Morning Report: Powell soothes the markets

Vital Statistics:

S&P futures4,5116.2
Oil (WTI)68.940.35
10 year government bond yield 1.31%
30 year fixed rate mortgage 3.07%

Stocks are higher this morning after Jerome Powell’s speech on Friday contained no negative surprises for the markets. Bonds and MBS are up.

The big takeaway from Powell’s speech on Friday is that tapering (or the reduction of asset purchases) is on the horizon, but rate hikes are not.

We have said that we would continue our asset purchases at the current pace until we see substantial further progress toward our maximum employment and price stability goals, measured since last December, when we first articulated this guidance. My view is that the “substantial further progress” test has been met for inflation. There has also been clear progress toward maximum employment. At the FOMC’s recent July meeting, I was of the view, as were most participants, that if the economy evolved broadly as anticipated, it could be appropriate to start reducing the pace of asset purchases this year. The intervening month has brought more progress in the form of a strong employment report for July, but also the further spread of the Delta variant. We will be carefully assessing incoming data and the evolving risks. Even after our asset purchases end, our elevated holdings of longer-term securities will continue to support accommodative financial conditions.

The timing and pace of the coming reduction in asset purchases will not be intended to carry a direct signal regarding the timing of interest rate liftoff, for which we have articulated a different and substantially more stringent test. We have said that we will continue to hold the target range for the federal funds rate at its current level until the economy reaches conditions consistent with maximum employment, and inflation has reached 2 percent and is on track to moderately exceed 2 percent for some time. We have much ground to cover to reach maximum employment, and time will tell whether we have reached 2 percent inflation on a sustainable basis.

Interestingly, MBS spreads remain surprisingly tight given that language. During the 2013 “taper tantrum” MBS spreads widened to 150 basis points as mortgage rates rose 120 bps ahead of the first reduction. I think we are sitting around 70-ish. I am not sure what that implies, however my guess is that in 2013, the markets were anticipating that the Fed could actually sell its portfolio into the market. They never did that, and couldn’t even go as far as to let prepayments do the job. This time around, sales are probably off the table, and the Fed will probably re-invest maturing proceeds from MBS as well, so the anticipated future shock is much l0wer. That is probably the reason why MBS investors are sanguine this time around.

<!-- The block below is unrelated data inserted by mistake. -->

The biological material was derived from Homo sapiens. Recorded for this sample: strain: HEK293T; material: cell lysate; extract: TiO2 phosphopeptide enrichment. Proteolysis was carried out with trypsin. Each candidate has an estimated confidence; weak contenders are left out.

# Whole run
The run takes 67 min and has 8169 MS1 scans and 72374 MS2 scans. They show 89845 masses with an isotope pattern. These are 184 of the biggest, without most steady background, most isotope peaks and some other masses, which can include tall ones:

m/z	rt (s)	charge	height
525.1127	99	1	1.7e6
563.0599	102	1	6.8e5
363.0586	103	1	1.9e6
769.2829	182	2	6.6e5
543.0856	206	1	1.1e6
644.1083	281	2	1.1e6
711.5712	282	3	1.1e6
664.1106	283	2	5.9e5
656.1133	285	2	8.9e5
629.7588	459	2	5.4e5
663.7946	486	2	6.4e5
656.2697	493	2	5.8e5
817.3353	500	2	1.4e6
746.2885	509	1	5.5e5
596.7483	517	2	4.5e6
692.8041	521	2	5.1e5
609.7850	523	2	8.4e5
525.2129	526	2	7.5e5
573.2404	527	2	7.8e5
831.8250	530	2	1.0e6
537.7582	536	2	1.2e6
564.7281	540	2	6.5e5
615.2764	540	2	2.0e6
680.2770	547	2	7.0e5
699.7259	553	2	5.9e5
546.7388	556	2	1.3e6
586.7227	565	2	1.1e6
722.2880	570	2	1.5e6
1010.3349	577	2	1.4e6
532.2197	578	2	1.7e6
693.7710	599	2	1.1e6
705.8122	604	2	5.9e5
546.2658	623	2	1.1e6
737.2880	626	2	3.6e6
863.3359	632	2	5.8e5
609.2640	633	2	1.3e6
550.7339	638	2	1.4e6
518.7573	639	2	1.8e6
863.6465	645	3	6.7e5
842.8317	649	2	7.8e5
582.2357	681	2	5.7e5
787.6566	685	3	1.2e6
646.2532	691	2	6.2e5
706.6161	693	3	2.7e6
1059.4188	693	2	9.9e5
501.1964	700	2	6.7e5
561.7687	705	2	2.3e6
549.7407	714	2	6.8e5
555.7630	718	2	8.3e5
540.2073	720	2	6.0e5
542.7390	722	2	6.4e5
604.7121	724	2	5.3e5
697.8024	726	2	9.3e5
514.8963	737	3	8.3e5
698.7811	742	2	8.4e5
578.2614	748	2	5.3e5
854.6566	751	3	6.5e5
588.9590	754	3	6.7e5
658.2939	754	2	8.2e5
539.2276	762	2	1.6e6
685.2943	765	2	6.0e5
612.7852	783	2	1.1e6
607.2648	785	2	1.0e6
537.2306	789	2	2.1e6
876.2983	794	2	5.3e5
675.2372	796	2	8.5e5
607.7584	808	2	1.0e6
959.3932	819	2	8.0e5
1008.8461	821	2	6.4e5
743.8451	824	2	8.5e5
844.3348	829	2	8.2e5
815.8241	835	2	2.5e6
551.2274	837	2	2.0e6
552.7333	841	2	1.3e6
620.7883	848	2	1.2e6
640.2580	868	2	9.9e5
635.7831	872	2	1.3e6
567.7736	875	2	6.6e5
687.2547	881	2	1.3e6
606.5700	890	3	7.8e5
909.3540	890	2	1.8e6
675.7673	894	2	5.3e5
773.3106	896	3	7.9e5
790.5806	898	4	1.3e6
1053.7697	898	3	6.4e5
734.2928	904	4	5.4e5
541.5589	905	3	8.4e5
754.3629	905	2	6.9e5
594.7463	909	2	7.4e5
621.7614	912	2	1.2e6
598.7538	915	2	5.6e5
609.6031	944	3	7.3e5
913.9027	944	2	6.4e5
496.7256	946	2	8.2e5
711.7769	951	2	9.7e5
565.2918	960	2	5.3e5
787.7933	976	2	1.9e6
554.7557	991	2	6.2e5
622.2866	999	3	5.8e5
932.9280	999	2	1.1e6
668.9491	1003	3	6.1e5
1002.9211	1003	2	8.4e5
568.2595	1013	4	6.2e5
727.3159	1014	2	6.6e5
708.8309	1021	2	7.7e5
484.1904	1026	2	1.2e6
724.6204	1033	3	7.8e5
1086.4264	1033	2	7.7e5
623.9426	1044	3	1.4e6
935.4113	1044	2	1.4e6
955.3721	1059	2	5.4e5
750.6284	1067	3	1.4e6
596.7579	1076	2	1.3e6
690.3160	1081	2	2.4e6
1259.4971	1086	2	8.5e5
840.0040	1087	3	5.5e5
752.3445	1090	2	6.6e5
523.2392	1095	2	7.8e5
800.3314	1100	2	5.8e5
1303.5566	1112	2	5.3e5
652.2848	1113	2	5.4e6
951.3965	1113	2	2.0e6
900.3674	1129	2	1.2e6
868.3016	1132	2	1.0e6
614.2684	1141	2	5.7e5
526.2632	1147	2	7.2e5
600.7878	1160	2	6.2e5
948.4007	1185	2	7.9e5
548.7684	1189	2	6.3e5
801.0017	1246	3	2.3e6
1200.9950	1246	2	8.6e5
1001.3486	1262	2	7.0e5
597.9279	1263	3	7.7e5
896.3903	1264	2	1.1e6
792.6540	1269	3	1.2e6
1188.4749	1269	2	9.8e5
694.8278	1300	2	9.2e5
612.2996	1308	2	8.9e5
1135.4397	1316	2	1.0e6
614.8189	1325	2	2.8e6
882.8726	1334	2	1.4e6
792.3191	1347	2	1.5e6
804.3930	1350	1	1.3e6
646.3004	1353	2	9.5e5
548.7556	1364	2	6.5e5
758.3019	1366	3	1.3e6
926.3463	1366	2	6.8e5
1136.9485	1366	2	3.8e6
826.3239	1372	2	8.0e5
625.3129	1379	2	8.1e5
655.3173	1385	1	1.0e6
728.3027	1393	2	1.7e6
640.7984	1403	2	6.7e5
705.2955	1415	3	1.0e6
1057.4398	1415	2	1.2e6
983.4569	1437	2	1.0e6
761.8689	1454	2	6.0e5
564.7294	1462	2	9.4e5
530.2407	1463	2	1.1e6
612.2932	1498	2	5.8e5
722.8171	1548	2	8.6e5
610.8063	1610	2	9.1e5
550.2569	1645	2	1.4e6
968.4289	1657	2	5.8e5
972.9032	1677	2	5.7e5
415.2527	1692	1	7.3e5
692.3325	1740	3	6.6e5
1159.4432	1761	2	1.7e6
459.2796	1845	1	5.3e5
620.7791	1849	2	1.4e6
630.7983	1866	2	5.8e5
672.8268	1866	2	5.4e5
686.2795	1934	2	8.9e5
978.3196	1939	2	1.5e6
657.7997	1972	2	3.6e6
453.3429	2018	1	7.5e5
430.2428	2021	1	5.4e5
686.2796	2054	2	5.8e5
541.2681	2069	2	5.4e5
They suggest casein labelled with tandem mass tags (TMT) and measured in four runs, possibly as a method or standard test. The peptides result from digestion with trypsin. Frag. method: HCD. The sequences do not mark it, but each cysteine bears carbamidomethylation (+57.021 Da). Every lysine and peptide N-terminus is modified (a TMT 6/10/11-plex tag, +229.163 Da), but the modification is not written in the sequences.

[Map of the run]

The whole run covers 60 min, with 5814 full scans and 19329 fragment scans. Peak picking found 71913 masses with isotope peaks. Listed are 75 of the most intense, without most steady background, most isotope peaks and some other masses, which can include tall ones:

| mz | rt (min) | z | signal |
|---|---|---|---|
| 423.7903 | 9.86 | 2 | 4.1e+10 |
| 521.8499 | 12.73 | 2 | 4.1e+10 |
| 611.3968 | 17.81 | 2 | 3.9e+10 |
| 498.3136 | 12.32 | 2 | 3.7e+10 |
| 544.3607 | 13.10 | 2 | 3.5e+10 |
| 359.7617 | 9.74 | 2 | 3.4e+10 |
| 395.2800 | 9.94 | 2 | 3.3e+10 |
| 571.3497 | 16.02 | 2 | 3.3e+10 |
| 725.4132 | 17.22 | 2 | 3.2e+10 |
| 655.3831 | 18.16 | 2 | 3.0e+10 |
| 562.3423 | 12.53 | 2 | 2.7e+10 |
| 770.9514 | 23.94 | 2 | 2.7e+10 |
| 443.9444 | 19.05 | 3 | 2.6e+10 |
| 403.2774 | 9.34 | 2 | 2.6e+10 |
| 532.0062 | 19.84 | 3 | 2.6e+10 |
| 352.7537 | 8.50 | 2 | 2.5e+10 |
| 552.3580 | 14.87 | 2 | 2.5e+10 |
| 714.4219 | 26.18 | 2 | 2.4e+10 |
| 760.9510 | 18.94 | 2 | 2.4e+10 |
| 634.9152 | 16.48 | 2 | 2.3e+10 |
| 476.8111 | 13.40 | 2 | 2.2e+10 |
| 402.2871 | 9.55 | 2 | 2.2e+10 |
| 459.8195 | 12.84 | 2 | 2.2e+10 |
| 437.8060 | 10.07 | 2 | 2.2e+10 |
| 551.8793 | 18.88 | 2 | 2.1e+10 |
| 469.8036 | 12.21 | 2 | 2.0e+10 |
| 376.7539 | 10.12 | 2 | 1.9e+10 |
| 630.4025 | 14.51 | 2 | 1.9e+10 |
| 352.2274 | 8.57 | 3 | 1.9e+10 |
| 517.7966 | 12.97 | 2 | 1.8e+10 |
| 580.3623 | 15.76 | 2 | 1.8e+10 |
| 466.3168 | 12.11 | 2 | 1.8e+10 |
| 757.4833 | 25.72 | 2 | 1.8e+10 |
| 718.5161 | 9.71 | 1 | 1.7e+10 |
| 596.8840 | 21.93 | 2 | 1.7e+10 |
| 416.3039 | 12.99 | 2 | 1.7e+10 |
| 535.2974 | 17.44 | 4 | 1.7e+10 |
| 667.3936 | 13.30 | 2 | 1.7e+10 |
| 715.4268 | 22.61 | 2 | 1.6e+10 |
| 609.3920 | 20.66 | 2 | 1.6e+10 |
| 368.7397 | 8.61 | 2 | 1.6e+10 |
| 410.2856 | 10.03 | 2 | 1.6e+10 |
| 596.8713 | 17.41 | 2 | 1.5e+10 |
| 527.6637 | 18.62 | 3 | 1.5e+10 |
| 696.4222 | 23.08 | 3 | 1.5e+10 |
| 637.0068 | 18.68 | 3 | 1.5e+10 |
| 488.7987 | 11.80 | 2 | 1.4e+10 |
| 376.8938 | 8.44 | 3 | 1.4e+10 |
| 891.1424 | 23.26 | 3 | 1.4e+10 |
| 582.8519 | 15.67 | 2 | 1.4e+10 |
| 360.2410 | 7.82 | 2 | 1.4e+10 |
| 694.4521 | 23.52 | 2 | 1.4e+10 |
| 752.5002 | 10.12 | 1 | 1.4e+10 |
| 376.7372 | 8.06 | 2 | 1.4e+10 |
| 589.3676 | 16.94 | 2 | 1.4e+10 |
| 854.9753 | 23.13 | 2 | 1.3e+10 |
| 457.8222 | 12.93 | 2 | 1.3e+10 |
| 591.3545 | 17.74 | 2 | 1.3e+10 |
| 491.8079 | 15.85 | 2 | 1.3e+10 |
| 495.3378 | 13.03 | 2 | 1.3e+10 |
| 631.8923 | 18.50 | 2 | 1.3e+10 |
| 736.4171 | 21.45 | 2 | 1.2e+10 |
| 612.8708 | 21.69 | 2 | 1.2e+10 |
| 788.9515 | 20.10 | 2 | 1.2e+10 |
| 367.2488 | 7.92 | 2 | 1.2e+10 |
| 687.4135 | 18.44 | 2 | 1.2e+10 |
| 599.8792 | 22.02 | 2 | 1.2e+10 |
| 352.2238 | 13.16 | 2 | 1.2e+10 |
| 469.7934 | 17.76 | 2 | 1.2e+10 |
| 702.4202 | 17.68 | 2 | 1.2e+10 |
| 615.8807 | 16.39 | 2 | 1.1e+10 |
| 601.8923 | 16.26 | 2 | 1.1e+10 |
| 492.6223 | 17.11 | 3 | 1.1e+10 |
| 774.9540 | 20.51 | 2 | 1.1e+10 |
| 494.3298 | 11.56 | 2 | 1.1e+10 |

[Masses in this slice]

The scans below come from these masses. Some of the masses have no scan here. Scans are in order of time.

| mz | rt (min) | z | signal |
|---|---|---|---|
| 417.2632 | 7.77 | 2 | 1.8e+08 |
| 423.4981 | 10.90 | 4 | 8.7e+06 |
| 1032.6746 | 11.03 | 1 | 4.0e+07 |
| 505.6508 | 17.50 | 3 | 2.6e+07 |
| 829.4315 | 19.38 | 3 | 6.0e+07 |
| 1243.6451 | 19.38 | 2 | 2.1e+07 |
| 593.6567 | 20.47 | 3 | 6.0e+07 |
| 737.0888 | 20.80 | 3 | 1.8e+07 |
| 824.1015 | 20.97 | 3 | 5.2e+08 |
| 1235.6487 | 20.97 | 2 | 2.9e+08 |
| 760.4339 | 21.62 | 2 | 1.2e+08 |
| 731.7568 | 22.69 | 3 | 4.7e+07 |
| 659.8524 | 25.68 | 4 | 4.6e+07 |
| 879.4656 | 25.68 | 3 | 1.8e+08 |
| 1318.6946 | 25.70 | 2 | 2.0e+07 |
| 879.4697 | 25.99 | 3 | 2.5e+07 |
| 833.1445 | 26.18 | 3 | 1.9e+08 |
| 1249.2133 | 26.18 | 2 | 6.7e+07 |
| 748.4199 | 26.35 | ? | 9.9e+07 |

The Fed Funds futures bumped up the probability of no change in rates in 2022 from 39% to 48% on Powell’s speech. Here is the latest handicapping in the markets:

The trend is looking dovish. Note the Atlanta Fed’s GDP Now index is turning down sharply as well. The index is much more bearish than the Street right now.

The upcoming week will have a lot of data, with home prices on Tuesday, ISM on Wednesday and Friday and the jobs report on Friday. The Street is looking for 740,000 jobs to have been created in August.

The Biden Administration’s end-around extension of the eviction moratorium was shot down by SCOTUS last week, so the issue goes back to Congress. It doesn’t look like Congress has the votes to pass legislation on it, so we are at the posturing and finger-pointing stage.

Pending home sales fell in July, according to NAR.

“The market may be starting to cool slightly, but at the moment there is not enough supply to match the demand from would-be buyers,” said Lawrence Yun, NAR’s chief economist. “That said, inventory is slowly increasing and home shoppers should begin to see more options in the coming months. Homes listed for sale are still garnering great interest, but the multiple, frenzied offers – sometimes double-digit bids on one property – have dissipated in most regions,” Yun said. “Even in a somewhat calmer market, a number of potential buyers are still choosing to waive appraisals and inspections.”

Author: Brent Nyitray

In the physical sciences, knowledge is cumulative. In the financial markets, it is cyclical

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